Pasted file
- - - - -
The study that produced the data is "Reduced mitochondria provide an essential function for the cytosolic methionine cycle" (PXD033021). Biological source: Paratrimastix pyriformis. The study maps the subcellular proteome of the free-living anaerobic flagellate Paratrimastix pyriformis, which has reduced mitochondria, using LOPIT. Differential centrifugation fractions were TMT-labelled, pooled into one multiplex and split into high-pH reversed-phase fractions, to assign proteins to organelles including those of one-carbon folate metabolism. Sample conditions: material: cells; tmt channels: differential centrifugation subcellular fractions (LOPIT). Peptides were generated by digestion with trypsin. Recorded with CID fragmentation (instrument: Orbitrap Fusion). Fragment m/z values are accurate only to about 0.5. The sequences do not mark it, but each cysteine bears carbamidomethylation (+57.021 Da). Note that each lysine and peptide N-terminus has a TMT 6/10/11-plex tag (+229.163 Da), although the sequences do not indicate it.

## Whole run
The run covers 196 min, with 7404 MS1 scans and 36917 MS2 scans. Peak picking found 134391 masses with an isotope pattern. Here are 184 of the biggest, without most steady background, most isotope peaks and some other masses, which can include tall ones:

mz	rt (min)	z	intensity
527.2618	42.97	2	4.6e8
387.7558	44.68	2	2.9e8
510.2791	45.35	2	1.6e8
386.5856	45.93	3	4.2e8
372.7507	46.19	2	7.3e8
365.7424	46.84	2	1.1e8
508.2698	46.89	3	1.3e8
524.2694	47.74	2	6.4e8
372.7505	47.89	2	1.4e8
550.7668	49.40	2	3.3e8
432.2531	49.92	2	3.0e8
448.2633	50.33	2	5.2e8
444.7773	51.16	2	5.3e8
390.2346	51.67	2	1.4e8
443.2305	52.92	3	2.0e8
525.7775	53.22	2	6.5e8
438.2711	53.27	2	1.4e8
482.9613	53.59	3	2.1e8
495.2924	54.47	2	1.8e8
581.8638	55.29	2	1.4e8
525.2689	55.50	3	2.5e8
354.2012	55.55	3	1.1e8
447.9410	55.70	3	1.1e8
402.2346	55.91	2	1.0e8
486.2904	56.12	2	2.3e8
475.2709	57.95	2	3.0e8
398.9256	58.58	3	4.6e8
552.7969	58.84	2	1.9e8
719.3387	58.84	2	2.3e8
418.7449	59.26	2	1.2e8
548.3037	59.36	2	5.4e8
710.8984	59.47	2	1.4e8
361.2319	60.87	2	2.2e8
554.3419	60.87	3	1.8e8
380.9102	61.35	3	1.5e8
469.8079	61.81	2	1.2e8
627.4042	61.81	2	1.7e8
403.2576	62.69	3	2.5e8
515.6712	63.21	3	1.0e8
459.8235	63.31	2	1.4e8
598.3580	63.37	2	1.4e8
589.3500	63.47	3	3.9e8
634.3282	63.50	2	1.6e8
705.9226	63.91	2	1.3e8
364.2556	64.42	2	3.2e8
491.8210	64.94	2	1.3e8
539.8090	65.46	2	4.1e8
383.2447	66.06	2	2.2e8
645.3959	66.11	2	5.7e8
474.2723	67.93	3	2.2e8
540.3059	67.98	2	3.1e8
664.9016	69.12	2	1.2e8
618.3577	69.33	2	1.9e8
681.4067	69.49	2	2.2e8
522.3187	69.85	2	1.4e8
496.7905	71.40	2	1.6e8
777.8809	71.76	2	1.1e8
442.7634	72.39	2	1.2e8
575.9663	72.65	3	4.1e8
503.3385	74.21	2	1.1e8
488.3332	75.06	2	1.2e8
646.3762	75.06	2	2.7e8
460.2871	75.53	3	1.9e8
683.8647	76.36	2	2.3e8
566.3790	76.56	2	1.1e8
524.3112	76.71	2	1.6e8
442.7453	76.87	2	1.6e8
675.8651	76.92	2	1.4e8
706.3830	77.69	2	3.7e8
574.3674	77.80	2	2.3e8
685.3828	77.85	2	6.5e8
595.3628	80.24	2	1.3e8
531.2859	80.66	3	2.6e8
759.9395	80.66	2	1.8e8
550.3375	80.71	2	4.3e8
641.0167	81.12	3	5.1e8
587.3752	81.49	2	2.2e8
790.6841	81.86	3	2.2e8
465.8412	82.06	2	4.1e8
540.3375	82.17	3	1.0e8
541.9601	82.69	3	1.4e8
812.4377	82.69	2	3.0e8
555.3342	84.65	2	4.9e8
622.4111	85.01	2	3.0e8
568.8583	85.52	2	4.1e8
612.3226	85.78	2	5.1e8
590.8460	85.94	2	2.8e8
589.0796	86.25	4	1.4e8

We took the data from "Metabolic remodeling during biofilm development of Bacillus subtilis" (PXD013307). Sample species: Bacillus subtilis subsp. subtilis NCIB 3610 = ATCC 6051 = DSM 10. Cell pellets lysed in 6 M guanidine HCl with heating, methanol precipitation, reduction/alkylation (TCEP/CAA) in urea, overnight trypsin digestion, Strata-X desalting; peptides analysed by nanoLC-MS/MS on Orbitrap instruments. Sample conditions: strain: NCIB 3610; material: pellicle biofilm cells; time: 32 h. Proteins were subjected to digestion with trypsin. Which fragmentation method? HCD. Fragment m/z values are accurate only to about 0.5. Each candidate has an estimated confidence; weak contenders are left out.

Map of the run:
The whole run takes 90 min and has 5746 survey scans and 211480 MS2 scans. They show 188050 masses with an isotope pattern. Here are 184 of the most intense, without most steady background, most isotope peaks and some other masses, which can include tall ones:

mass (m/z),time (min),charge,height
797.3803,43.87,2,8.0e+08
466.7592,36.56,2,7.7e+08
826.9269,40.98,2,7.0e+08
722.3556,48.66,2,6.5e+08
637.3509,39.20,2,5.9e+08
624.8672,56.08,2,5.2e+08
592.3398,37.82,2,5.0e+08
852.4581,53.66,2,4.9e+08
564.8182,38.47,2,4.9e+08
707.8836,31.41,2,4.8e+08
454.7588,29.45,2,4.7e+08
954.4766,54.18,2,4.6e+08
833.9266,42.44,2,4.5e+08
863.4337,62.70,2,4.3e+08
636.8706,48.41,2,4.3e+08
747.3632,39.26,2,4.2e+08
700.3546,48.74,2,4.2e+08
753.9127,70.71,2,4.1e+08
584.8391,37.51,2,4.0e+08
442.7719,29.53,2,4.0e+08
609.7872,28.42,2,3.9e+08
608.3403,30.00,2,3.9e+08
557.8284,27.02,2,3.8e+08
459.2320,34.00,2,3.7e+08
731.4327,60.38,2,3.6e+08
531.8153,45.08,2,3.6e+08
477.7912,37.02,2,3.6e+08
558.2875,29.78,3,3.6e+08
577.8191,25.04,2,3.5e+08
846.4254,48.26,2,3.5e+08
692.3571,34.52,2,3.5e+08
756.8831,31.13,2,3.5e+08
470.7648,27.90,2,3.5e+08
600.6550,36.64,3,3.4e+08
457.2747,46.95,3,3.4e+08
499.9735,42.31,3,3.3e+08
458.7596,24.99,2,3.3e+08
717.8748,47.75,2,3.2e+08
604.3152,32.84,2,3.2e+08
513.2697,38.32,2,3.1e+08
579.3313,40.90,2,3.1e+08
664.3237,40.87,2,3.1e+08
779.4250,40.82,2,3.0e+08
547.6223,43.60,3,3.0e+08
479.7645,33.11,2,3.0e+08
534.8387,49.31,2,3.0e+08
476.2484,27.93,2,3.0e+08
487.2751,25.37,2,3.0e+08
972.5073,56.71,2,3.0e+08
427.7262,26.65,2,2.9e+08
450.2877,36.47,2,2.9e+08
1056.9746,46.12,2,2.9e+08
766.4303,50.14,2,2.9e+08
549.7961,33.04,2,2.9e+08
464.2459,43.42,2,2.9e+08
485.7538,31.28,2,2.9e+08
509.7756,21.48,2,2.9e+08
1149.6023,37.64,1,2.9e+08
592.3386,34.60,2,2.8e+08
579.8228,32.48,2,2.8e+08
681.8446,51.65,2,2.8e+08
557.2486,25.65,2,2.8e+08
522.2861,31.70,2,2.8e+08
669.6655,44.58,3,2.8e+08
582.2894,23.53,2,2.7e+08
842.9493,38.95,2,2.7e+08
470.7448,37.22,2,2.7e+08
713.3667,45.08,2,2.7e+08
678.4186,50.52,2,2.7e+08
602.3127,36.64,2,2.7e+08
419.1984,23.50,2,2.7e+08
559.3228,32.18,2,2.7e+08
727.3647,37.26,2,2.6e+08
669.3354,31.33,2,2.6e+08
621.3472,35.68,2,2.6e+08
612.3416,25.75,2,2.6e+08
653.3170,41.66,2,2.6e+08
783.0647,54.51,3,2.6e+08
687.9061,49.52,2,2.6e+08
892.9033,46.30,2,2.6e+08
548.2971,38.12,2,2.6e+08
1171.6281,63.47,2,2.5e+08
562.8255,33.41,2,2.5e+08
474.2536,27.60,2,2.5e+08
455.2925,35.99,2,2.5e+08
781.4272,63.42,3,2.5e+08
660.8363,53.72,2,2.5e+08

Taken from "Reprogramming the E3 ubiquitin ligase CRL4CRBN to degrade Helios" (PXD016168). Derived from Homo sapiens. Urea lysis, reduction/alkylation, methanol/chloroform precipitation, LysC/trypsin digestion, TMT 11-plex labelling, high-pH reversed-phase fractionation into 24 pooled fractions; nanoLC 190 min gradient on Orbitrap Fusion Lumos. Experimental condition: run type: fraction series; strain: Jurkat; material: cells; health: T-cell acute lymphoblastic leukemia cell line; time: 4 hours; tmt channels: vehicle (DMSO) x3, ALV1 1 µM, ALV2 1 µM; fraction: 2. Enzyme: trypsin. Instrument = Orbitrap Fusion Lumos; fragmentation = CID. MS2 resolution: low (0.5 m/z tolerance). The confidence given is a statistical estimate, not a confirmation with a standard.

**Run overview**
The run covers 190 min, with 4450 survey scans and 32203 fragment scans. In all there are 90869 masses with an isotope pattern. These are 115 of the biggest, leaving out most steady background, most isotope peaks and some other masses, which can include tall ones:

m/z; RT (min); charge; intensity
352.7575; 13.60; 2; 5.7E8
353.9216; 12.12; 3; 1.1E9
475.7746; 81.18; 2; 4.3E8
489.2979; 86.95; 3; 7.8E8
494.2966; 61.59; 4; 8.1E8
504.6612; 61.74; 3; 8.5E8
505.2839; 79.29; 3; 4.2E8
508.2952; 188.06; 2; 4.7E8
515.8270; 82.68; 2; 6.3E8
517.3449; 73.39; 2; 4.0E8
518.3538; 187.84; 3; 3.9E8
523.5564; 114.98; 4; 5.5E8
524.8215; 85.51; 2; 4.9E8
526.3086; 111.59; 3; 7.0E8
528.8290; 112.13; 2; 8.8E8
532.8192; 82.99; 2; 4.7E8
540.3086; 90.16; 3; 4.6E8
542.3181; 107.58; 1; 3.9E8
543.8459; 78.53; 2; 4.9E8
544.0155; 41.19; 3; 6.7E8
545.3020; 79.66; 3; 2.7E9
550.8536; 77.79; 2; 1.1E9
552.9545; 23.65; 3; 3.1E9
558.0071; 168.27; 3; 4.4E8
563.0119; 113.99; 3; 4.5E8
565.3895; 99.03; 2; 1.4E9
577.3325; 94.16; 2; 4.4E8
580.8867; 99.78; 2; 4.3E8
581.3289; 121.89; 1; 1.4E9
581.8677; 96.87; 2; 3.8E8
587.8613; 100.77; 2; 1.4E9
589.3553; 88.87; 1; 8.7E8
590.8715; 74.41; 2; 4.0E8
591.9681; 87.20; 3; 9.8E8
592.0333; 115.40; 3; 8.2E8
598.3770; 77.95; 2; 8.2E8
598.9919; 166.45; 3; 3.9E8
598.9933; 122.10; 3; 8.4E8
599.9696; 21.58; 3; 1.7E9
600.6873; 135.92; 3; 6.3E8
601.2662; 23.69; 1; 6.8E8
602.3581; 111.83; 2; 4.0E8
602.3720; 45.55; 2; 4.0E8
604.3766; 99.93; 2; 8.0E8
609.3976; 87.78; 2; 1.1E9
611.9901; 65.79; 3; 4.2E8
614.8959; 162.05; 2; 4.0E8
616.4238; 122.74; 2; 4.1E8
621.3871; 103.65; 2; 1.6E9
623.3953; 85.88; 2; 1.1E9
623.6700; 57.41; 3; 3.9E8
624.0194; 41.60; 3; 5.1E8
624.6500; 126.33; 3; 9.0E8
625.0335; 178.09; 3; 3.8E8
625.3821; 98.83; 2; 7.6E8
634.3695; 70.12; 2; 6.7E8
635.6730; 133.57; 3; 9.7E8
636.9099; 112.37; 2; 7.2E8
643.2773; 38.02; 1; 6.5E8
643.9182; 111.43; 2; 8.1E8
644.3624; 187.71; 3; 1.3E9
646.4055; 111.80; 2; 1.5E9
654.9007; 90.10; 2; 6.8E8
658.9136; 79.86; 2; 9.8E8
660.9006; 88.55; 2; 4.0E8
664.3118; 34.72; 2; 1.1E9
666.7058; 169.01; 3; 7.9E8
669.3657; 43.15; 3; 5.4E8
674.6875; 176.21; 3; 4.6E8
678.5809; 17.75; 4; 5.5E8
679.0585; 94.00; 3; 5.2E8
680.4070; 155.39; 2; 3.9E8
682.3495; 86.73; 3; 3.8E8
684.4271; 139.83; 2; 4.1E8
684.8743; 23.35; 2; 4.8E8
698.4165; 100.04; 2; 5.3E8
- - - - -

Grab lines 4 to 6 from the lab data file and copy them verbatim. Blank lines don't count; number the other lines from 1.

mz	rt (min)	z	intensity
527.2618	42.97	2	4.6e8
387.7558	44.68	2	2.9e8